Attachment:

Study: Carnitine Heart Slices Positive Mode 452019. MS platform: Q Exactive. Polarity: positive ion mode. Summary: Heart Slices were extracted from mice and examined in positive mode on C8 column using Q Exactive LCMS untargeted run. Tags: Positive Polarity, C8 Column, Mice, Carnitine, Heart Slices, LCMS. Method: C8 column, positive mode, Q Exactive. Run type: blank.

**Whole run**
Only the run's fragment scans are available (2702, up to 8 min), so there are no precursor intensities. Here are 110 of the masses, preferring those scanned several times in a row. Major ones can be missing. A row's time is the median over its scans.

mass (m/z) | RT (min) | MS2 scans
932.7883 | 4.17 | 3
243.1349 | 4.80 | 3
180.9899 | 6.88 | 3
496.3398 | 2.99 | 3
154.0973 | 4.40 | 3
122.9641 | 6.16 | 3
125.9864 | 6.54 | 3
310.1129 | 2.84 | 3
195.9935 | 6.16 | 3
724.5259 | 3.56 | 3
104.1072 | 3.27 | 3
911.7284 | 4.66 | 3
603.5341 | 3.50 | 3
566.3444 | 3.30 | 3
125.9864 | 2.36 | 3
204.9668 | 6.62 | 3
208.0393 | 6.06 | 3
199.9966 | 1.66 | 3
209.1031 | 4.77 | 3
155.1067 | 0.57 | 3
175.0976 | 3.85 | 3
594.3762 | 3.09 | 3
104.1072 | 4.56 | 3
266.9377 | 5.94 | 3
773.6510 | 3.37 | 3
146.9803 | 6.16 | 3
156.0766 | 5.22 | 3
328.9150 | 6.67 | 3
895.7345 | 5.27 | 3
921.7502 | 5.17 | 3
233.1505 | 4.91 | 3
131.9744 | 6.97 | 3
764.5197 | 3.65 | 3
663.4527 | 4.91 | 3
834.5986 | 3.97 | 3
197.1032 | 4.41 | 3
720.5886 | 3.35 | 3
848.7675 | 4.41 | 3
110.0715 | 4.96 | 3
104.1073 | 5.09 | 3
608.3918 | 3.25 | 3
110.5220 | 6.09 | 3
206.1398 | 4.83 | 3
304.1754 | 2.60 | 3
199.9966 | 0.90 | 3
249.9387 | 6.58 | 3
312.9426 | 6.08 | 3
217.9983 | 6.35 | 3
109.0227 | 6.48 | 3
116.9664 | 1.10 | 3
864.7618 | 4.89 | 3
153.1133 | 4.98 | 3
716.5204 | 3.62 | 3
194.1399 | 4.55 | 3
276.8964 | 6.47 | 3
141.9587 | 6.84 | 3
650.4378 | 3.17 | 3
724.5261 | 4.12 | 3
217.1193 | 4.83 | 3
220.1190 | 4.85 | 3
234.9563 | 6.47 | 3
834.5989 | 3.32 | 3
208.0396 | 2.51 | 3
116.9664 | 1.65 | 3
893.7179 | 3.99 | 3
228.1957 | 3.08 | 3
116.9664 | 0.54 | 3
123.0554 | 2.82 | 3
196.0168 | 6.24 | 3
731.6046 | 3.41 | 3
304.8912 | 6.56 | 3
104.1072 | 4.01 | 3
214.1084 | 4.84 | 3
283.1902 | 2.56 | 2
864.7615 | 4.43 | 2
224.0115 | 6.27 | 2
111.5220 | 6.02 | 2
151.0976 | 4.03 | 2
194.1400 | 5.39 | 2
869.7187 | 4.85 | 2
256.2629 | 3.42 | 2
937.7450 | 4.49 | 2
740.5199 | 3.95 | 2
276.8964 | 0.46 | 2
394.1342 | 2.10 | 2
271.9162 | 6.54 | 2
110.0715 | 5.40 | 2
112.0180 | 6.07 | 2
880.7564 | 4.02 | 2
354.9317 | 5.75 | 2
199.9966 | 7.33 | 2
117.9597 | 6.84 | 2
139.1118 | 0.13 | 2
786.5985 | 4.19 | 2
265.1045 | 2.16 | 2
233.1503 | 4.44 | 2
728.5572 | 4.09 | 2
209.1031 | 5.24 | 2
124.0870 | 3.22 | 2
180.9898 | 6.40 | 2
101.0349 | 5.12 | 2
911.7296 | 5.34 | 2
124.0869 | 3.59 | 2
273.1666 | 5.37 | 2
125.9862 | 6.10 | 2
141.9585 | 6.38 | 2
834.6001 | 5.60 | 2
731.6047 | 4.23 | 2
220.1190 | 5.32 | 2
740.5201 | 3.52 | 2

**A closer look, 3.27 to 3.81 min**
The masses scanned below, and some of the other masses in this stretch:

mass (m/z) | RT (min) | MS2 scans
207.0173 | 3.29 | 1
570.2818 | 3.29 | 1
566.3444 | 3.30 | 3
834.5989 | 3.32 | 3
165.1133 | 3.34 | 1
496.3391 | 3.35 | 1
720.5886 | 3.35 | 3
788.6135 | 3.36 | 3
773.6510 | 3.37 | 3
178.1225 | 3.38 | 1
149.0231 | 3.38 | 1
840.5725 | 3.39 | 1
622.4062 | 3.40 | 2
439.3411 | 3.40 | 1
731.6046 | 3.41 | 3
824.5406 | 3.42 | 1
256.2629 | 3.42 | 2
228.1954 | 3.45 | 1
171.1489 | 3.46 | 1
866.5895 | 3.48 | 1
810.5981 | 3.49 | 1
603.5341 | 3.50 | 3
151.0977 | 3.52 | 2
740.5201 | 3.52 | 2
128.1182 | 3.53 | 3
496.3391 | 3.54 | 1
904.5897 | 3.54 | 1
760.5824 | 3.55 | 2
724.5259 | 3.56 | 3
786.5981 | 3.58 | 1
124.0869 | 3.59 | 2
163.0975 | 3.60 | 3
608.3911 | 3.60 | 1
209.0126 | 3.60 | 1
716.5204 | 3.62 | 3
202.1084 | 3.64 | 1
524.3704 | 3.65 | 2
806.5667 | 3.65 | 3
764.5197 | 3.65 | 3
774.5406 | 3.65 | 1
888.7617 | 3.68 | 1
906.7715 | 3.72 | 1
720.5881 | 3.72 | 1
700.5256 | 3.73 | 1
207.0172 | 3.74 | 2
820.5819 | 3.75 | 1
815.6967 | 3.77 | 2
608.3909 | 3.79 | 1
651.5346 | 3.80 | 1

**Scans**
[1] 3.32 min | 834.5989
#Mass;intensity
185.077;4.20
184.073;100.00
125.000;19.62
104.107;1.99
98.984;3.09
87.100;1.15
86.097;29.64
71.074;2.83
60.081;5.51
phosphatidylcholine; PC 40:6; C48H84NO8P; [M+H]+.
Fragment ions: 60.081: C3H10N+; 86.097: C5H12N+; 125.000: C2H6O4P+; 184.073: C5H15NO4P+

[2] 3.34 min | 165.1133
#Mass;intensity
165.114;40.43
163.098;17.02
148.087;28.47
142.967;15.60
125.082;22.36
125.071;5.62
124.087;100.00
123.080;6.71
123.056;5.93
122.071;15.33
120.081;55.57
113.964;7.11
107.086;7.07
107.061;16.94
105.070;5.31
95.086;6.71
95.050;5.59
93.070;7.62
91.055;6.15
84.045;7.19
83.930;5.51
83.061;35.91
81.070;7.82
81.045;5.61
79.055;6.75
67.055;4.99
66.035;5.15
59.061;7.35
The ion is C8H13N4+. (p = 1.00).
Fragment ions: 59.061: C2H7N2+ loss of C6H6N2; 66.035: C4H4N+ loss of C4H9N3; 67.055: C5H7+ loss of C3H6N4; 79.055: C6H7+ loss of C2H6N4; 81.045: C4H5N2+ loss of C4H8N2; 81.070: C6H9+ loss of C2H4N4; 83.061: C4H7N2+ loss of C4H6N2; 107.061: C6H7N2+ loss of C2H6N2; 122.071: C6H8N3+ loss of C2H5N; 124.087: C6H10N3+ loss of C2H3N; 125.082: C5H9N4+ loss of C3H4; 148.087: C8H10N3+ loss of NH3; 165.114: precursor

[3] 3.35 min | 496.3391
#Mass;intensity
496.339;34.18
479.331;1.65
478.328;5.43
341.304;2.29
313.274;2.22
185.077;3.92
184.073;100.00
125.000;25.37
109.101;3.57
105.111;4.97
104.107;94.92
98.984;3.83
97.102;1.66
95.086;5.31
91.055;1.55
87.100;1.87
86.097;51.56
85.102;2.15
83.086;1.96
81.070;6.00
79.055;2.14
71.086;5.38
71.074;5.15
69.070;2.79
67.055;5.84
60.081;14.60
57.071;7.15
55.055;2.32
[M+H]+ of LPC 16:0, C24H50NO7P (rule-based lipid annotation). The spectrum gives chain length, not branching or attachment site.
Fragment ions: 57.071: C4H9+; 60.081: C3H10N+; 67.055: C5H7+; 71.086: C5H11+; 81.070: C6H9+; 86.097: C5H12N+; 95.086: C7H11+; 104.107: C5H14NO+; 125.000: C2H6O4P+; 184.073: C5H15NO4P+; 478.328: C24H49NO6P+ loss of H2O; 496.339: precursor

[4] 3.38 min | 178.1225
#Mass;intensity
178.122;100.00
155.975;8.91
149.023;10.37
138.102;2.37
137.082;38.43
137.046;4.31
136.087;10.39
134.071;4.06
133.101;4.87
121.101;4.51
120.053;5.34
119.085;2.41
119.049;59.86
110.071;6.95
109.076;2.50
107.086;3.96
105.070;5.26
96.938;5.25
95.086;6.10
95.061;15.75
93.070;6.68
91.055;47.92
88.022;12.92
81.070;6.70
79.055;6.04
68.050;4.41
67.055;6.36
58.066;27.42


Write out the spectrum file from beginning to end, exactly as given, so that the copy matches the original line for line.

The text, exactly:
Study: Carnitine Heart Slices Positive Mode 452019. MS platform: Q Exactive. Polarity: positive ion mode. Summary: Heart Slices were extracted from mice and examined in positive mode on C8 column using Q Exactive LCMS untargeted run. Tags: Positive Polarity, C8 Column, Mice, Carnitine, Heart Slices, LCMS. Method: C8 column, positive mode, Q Exactive. Run type: blank.

**Whole run**
Only the run's fragment scans are available (2702, up to 8 min), so there are no precursor intensities. Here are 110 of the masses, preferring those scanned several times in a row. Major ones can be missing. A row's time is the median over its scans.

mass (m/z) | RT (min) | MS2 scans
932.7883 | 4.17 | 3
243.1349 | 4.80 | 3
180.9899 | 6.88 | 3
496.3398 | 2.99 | 3
154.0973 | 4.40 | 3
122.9641 | 6.16 | 3
125.9864 | 6.54 | 3
310.1129 | 2.84 | 3
195.9935 | 6.16 | 3
724.5259 | 3.56 | 3
104.1072 | 3.27 | 3
911.7284 | 4.66 | 3
603.5341 | 3.50 | 3
566.3444 | 3.30 | 3
125.9864 | 2.36 | 3
204.9668 | 6.62 | 3
208.0393 | 6.06 | 3
199.9966 | 1.66 | 3
209.1031 | 4.77 | 3
155.1067 | 0.57 | 3
175.0976 | 3.85 | 3
594.3762 | 3.09 | 3
104.1072 | 4.56 | 3
266.9377 | 5.94 | 3
773.6510 | 3.37 | 3
146.9803 | 6.16 | 3
156.0766 | 5.22 | 3
328.9150 | 6.67 | 3
895.7345 | 5.27 | 3
921.7502 | 5.17 | 3
233.1505 | 4.91 | 3
131.9744 | 6.97 | 3
764.5197 | 3.65 | 3
663.4527 | 4.91 | 3
834.5986 | 3.97 | 3
197.1032 | 4.41 | 3
720.5886 | 3.35 | 3
848.7675 | 4.41 | 3
110.0715 | 4.96 | 3
104.1073 | 5.09 | 3
608.3918 | 3.25 | 3
110.5220 | 6.09 | 3
206.1398 | 4.83 | 3
304.1754 | 2.60 | 3
199.9966 | 0.90 | 3
249.9387 | 6.58 | 3
312.9426 | 6.08 | 3
217.9983 | 6.35 | 3
109.0227 | 6.48 | 3
116.9664 | 1.10 | 3
864.7618 | 4.89 | 3
153.1133 | 4.98 | 3
716.5204 | 3.62 | 3
194.1399 | 4.55 | 3
276.8964 | 6.47 | 3
141.9587 | 6.84 | 3
650.4378 | 3.17 | 3
724.5261 | 4.12 | 3
217.1193 | 4.83 | 3
220.1190 | 4.85 | 3
234.9563 | 6.47 | 3
834.5989 | 3.32 | 3
208.0396 | 2.51 | 3
116.9664 | 1.65 | 3
893.7179 | 3.99 | 3
228.1957 | 3.08 | 3
116.9664 | 0.54 | 3
123.0554 | 2.82 | 3
196.0168 | 6.24 | 3
731.6046 | 3.41 | 3
304.8912 | 6.56 | 3
104.1072 | 4.01 | 3
214.1084 | 4.84 | 3
283.1902 | 2.56 | 2
864.7615 | 4.43 | 2
224.0115 | 6.27 | 2
111.5220 | 6.02 | 2
151.0976 | 4.03 | 2
194.1400 | 5.39 | 2
869.7187 | 4.85 | 2
256.2629 | 3.42 | 2
937.7450 | 4.49 | 2
740.5199 | 3.95 | 2
276.8964 | 0.46 | 2
394.1342 | 2.10 | 2
271.9162 | 6.54 | 2
110.0715 | 5.40 | 2
112.0180 | 6.07 | 2
880.7564 | 4.02 | 2
354.9317 | 5.75 | 2
199.9966 | 7.33 | 2
117.9597 | 6.84 | 2
139.1118 | 0.13 | 2
786.5985 | 4.19 | 2
265.1045 | 2.16 | 2
233.1503 | 4.44 | 2
728.5572 | 4.09 | 2
209.1031 | 5.24 | 2
124.0870 | 3.22 | 2
180.9898 | 6.40 | 2
101.0349 | 5.12 | 2
911.7296 | 5.34 | 2
124.0869 | 3.59 | 2
273.1666 | 5.37 | 2
125.9862 | 6.10 | 2
141.9585 | 6.38 | 2
834.6001 | 5.60 | 2
731.6047 | 4.23 | 2
220.1190 | 5.32 | 2
740.5201 | 3.52 | 2

**A closer look, 3.27 to 3.81 min**
The masses scanned below, and some of the other masses in this stretch:

mass (m/z) | RT (min) | MS2 scans
207.0173 | 3.29 | 1
570.2818 | 3.29 | 1
566.3444 | 3.30 | 3
834.5989 | 3.32 | 3
165.1133 | 3.34 | 1
496.3391 | 3.35 | 1
720.5886 | 3.35 | 3
788.6135 | 3.36 | 3
773.6510 | 3.37 | 3
178.1225 | 3.38 | 1
149.0231 | 3.38 | 1
840.5725 | 3.39 | 1
622.4062 | 3.40 | 2
439.3411 | 3.40 | 1
731.6046 | 3.41 | 3
824.5406 | 3.42 | 1
256.2629 | 3.42 | 2
228.1954 | 3.45 | 1
171.1489 | 3.46 | 1
866.5895 | 3.48 | 1
810.5981 | 3.49 | 1
603.5341 | 3.50 | 3
151.0977 | 3.52 | 2
740.5201 | 3.52 | 2
128.1182 | 3.53 | 3
496.3391 | 3.54 | 1
904.5897 | 3.54 | 1
760.5824 | 3.55 | 2
724.5259 | 3.56 | 3
786.5981 | 3.58 | 1
124.0869 | 3.59 | 2
163.0975 | 3.60 | 3
608.3911 | 3.60 | 1
209.0126 | 3.60 | 1
716.5204 | 3.62 | 3
202.1084 | 3.64 | 1
524.3704 | 3.65 | 2
806.5667 | 3.65 | 3
764.5197 | 3.65 | 3
774.5406 | 3.65 | 1
888.7617 | 3.68 | 1
906.7715 | 3.72 | 1
720.5881 | 3.72 | 1
700.5256 | 3.73 | 1
207.0172 | 3.74 | 2
820.5819 | 3.75 | 1
815.6967 | 3.77 | 2
608.3909 | 3.79 | 1
651.5346 | 3.80 | 1

**Scans**
[1] 3.32 min | 834.5989
#Mass;intensity
185.077;4.20
184.073;100.00
125.000;19.62
104.107;1.99
98.984;3.09
87.100;1.15
86.097;29.64
71.074;2.83
60.081;5.51
phosphatidylcholine; PC 40:6; C48H84NO8P; [M+H]+.
Fragment ions: 60.081: C3H10N+; 86.097: C5H12N+; 125.000: C2H6O4P+; 184.073: C5H15NO4P+

[2] 3.34 min | 165.1133
#Mass;intensity
165.114;40.43
163.098;17.02
148.087;28.47
142.967;15.60
125.082;22.36
125.071;5.62
124.087;100.00
123.080;6.71
123.056;5.93
122.071;15.33
120.081;55.57
113.964;7.11
107.086;7.07
107.061;16.94
105.070;5.31
95.086;6.71
95.050;5.59
93.070;7.62
91.055;6.15
84.045;7.19
83.930;5.51
83.061;35.91
81.070;7.82
81.045;5.61
79.055;6.75
67.055;4.99
66.035;5.15
59.061;7.35
The ion is C8H13N4+. (p = 1.00).
Fragment ions: 59.061: C2H7N2+ loss of C6H6N2; 66.035: C4H4N+ loss of C4H9N3; 67.055: C5H7+ loss of C3H6N4; 79.055: C6H7+ loss of C2H6N4; 81.045: C4H5N2+ loss of C4H8N2; 81.070: C6H9+ loss of C2H4N4; 83.061: C4H7N2+ loss of C4H6N2; 107.061: C6H7N2+ loss of C2H6N2; 122.071: C6H8N3+ loss of C2H5N; 124.087: C6H10N3+ loss of C2H3N; 125.082: C5H9N4+ loss of C3H4; 148.087: C8H10N3+ loss of NH3; 165.114: precursor

[3] 3.35 min | 496.3391
#Mass;intensity
496.339;34.18
479.331;1.65
478.328;5.43
341.304;2.29
313.274;2.22
185.077;3.92
184.073;100.00
125.000;25.37
109.101;3.57
105.111;4.97
104.107;94.92
98.984;3.83
97.102;1.66
95.086;5.31
91.055;1.55
87.100;1.87
86.097;51.56
85.102;2.15
83.086;1.96
81.070;6.00
79.055;2.14
71.086;5.38
71.074;5.15
69.070;2.79
67.055;5.84
60.081;14.60
57.071;7.15
55.055;2.32
[M+H]+ of LPC 16:0, C24H50NO7P (rule-based lipid annotation). The spectrum gives chain length, not branching or attachment site.
Fragment ions: 57.071: C4H9+; 60.081: C3H10N+; 67.055: C5H7+; 71.086: C5H11+; 81.070: C6H9+; 86.097: C5H12N+; 95.086: C7H11+; 104.107: C5H14NO+; 125.000: C2H6O4P+; 184.073: C5H15NO4P+; 478.328: C24H49NO6P+ loss of H2O; 496.339: precursor

[4] 3.38 min | 178.1225
#Mass;intensity
178.122;100.00
155.975;8.91
149.023;10.37
138.102;2.37
137.082;38.43
137.046;4.31
136.087;10.39
134.071;4.06
133.101;4.87
121.101;4.51
120.053;5.34
119.085;2.41
119.049;59.86
110.071;6.95
109.076;2.50
107.086;3.96
105.070;5.26
96.938;5.25
95.086;6.10
95.061;15.75
93.070;6.68
91.055;47.92
88.022;12.92
81.070;6.70
79.055;6.04
68.050;4.41
67.055;6.36
58.066;27.42